Living and working in New York, Inka Essenhigh's paintings draw on an astute awareness of contemporary culture and her immediate environment. They are infused with a dreamlike, surreal sensibility - often directly related to a particular perception or the atmosphere of an encounter, individual or scene. Everyday events such as a picnic in the park, supermarket shopping or drinking at an inner-city bar are transformed into grand, sometimes humorously epic scenes where the artists' cartoon-like figures fuse together with the trails and currents of energy that animate the canvas. With their pristine, high-gloss surfaces and accentuated colours Essenhigh's painting style continues to move towards an almost sculptural three-dimensionality in its delineation of forms.Read More
In her most recent work, Essenhigh has abandoned the process of automatic drawing as a method of arriving at an unexpected subject matter. Her diverse visual vocabulary acquired from years of free association is here harnessed into creating deeply atmospheric images which express a keen awareness of seasonal cycles, reminding us of our fragile coexistence with the natural world, but also its resounding beauty.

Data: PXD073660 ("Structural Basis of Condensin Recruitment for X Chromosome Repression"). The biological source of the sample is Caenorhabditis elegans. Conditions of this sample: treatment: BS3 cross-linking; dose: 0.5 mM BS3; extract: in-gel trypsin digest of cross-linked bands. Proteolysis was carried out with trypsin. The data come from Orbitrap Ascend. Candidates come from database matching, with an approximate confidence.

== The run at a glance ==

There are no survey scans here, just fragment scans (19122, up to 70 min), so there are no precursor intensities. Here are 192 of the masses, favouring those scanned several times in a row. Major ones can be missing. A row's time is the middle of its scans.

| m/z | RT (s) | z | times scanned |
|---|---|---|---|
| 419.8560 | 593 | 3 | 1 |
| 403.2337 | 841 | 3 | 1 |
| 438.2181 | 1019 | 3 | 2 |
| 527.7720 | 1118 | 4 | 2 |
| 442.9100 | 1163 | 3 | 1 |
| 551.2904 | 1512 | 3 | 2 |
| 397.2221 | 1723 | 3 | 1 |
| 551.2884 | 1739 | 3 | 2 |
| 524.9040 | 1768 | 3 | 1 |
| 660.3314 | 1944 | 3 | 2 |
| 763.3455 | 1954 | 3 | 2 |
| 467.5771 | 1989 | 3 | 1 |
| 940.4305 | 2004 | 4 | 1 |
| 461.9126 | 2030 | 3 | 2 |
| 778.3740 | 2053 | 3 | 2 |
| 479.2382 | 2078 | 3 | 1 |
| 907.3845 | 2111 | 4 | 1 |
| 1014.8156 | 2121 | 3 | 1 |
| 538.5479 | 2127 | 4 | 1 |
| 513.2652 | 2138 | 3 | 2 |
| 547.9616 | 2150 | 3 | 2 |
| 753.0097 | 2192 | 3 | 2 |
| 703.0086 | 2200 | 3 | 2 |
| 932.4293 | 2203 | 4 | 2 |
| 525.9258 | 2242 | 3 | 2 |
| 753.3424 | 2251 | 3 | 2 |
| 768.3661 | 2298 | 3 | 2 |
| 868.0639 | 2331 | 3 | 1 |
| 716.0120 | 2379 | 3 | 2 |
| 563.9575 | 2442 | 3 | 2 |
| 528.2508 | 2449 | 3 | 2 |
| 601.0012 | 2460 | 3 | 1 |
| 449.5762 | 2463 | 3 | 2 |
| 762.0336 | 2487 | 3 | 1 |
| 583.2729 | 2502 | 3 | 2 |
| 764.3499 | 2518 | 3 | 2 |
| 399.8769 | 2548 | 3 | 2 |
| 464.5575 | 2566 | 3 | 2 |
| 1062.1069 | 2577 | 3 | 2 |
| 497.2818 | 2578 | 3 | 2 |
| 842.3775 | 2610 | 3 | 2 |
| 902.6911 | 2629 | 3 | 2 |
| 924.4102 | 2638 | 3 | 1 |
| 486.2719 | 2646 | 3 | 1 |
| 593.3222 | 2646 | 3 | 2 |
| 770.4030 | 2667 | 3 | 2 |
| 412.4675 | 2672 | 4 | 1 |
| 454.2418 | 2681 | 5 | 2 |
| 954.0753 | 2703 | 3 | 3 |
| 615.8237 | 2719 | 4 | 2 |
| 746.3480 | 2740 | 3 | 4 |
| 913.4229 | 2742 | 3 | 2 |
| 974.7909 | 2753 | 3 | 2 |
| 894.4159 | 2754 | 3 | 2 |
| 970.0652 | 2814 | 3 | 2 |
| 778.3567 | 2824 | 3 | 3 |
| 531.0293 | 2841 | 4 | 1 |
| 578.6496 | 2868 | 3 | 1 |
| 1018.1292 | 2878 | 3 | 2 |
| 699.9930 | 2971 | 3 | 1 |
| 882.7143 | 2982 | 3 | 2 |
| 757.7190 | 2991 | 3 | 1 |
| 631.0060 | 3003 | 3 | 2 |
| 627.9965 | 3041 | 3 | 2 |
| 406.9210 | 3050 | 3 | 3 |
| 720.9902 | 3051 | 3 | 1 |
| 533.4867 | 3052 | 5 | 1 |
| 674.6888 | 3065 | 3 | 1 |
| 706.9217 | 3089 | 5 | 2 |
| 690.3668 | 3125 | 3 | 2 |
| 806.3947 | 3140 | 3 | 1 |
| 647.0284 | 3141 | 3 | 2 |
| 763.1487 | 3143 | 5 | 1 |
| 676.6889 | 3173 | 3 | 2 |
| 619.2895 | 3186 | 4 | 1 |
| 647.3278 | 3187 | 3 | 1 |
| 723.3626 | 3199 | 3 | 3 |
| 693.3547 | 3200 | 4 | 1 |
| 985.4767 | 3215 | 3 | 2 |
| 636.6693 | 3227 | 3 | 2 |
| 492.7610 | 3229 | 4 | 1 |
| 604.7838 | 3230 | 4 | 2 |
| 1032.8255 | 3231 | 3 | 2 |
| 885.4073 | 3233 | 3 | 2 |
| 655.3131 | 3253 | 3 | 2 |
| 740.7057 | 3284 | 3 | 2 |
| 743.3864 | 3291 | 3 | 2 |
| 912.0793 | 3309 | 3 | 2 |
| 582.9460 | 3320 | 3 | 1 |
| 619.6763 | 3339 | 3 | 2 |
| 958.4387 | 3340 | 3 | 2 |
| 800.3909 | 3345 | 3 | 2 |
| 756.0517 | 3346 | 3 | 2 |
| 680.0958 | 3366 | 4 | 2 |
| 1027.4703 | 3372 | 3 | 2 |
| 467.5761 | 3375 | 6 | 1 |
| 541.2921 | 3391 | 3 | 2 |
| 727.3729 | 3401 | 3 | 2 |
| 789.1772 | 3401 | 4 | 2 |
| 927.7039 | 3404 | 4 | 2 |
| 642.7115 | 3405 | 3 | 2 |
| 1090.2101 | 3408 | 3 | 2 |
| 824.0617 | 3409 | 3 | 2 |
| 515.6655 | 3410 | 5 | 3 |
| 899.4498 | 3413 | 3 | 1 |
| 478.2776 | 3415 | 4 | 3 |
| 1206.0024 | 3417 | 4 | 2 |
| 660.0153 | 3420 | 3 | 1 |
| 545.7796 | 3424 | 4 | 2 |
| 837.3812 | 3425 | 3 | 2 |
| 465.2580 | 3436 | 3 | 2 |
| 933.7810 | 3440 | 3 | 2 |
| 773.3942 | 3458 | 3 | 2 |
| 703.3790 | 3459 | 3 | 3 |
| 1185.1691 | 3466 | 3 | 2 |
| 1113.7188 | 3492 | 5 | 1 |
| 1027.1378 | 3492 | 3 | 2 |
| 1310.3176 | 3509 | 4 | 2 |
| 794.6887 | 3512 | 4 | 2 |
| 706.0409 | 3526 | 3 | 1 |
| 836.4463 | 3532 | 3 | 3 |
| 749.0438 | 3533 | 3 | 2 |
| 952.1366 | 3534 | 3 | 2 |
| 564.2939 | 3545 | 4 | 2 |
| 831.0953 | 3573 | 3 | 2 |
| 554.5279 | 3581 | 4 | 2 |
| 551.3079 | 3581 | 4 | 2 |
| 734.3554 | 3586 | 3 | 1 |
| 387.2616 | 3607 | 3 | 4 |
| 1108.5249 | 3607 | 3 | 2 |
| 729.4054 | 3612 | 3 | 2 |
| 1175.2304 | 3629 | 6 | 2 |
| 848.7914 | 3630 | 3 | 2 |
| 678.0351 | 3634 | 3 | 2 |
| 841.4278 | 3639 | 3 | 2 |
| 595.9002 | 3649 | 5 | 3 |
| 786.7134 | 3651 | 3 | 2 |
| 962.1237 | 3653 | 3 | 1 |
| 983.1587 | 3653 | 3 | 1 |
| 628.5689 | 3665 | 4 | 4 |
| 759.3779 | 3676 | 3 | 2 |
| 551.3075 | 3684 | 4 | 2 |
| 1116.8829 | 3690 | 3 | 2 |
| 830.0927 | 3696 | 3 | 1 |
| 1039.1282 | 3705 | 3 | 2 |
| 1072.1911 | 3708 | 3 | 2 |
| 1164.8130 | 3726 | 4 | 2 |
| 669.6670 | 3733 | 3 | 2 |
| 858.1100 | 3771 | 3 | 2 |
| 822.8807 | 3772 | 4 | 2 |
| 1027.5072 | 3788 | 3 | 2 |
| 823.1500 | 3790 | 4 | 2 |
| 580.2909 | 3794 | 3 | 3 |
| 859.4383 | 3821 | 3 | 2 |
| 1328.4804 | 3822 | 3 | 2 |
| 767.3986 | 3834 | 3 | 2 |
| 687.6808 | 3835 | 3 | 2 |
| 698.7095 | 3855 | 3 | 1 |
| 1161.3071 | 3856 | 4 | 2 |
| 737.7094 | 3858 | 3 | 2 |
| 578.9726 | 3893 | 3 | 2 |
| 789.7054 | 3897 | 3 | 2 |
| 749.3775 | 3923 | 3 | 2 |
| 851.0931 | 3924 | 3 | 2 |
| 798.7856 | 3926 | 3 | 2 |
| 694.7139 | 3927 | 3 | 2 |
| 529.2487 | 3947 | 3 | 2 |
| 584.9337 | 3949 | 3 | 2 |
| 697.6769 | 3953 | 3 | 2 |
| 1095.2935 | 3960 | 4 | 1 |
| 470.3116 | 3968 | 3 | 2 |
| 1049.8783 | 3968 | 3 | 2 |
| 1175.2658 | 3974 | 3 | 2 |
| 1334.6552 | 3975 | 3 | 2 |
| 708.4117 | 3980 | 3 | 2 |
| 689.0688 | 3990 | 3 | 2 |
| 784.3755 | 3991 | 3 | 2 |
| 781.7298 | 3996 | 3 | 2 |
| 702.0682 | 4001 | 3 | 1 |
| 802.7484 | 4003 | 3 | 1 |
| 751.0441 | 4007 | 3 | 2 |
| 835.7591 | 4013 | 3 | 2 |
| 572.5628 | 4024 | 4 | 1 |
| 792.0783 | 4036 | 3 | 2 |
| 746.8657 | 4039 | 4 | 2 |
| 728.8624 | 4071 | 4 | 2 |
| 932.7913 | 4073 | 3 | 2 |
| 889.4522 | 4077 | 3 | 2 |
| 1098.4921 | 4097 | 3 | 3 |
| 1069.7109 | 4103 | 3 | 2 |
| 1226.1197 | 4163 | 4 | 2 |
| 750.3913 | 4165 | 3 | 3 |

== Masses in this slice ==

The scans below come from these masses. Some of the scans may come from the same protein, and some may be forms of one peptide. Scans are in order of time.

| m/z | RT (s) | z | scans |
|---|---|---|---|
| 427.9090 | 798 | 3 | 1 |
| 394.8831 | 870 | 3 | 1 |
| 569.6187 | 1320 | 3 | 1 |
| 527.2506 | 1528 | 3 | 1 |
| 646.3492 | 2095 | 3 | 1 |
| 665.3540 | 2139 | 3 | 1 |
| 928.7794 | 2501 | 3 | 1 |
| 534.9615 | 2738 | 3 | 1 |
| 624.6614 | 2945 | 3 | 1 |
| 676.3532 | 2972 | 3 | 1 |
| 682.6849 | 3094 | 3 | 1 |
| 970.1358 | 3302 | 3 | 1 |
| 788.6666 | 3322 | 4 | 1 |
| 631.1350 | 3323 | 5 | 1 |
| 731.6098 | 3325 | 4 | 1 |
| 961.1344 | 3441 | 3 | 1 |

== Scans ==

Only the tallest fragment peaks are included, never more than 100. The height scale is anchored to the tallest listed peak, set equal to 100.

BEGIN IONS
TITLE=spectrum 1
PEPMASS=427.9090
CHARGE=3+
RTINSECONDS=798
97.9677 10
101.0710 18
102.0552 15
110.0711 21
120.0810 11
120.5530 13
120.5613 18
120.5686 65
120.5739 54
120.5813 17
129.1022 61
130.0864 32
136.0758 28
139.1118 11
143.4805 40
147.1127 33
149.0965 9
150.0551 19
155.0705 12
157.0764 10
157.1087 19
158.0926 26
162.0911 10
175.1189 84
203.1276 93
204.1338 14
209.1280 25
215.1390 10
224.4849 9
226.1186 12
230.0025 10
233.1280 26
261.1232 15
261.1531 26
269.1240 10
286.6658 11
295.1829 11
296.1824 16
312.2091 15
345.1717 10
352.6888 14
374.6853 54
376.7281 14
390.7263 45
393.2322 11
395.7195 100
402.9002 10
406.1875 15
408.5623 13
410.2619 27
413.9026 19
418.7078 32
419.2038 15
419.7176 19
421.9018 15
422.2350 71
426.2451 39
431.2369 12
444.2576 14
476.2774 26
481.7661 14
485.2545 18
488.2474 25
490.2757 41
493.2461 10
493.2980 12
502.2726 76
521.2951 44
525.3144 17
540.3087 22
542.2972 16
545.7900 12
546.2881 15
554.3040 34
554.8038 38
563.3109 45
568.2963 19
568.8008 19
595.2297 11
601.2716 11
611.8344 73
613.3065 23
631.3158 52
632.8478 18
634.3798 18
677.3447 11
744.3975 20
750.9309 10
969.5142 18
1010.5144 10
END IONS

Born in 1969, Inka Essenhigh lives and works in New York. She has exhibited at Frist Center for the Visual Arts, Nashville (2012); Dayton Art Institute (2011); Center for Maine Contemporaray Art, Rockport (2011); Museum of Modern Art, New York (2007); The Royal Academy of Art, London (2006); Domus Artium 2, Salamanca (2005); São Paulo Biennal (2004); Museum of Contemporary Art, North Miami (2003) and the Fruitmarket Gallery, Edinburgh (2003). Her work is in the collections of major museums including Albright-Knox Art Gallery, Buffalo, NY; Denver Art Museum; Museum of Contemporary Art, North Miami; Museum of Modern Art / P.S.1 Center for Contemporary Art, New York; San Francisco Museum of Modern Art; Seattle Art Museum; Tate, London; Virginia Museum of Fine Art, Richmond and Whitney Museum of American Art, New York.
Inka Essenhigh — to suggest an artist who exemplifies this more open attitude — seems like many of her generation, immune to anxieties related to fusing abstraction with figuration. But her inaugural exhibition at Miles McEnery this spring reveals an even greater level of freedom and invention, a freedom that resonates unapologetically with all...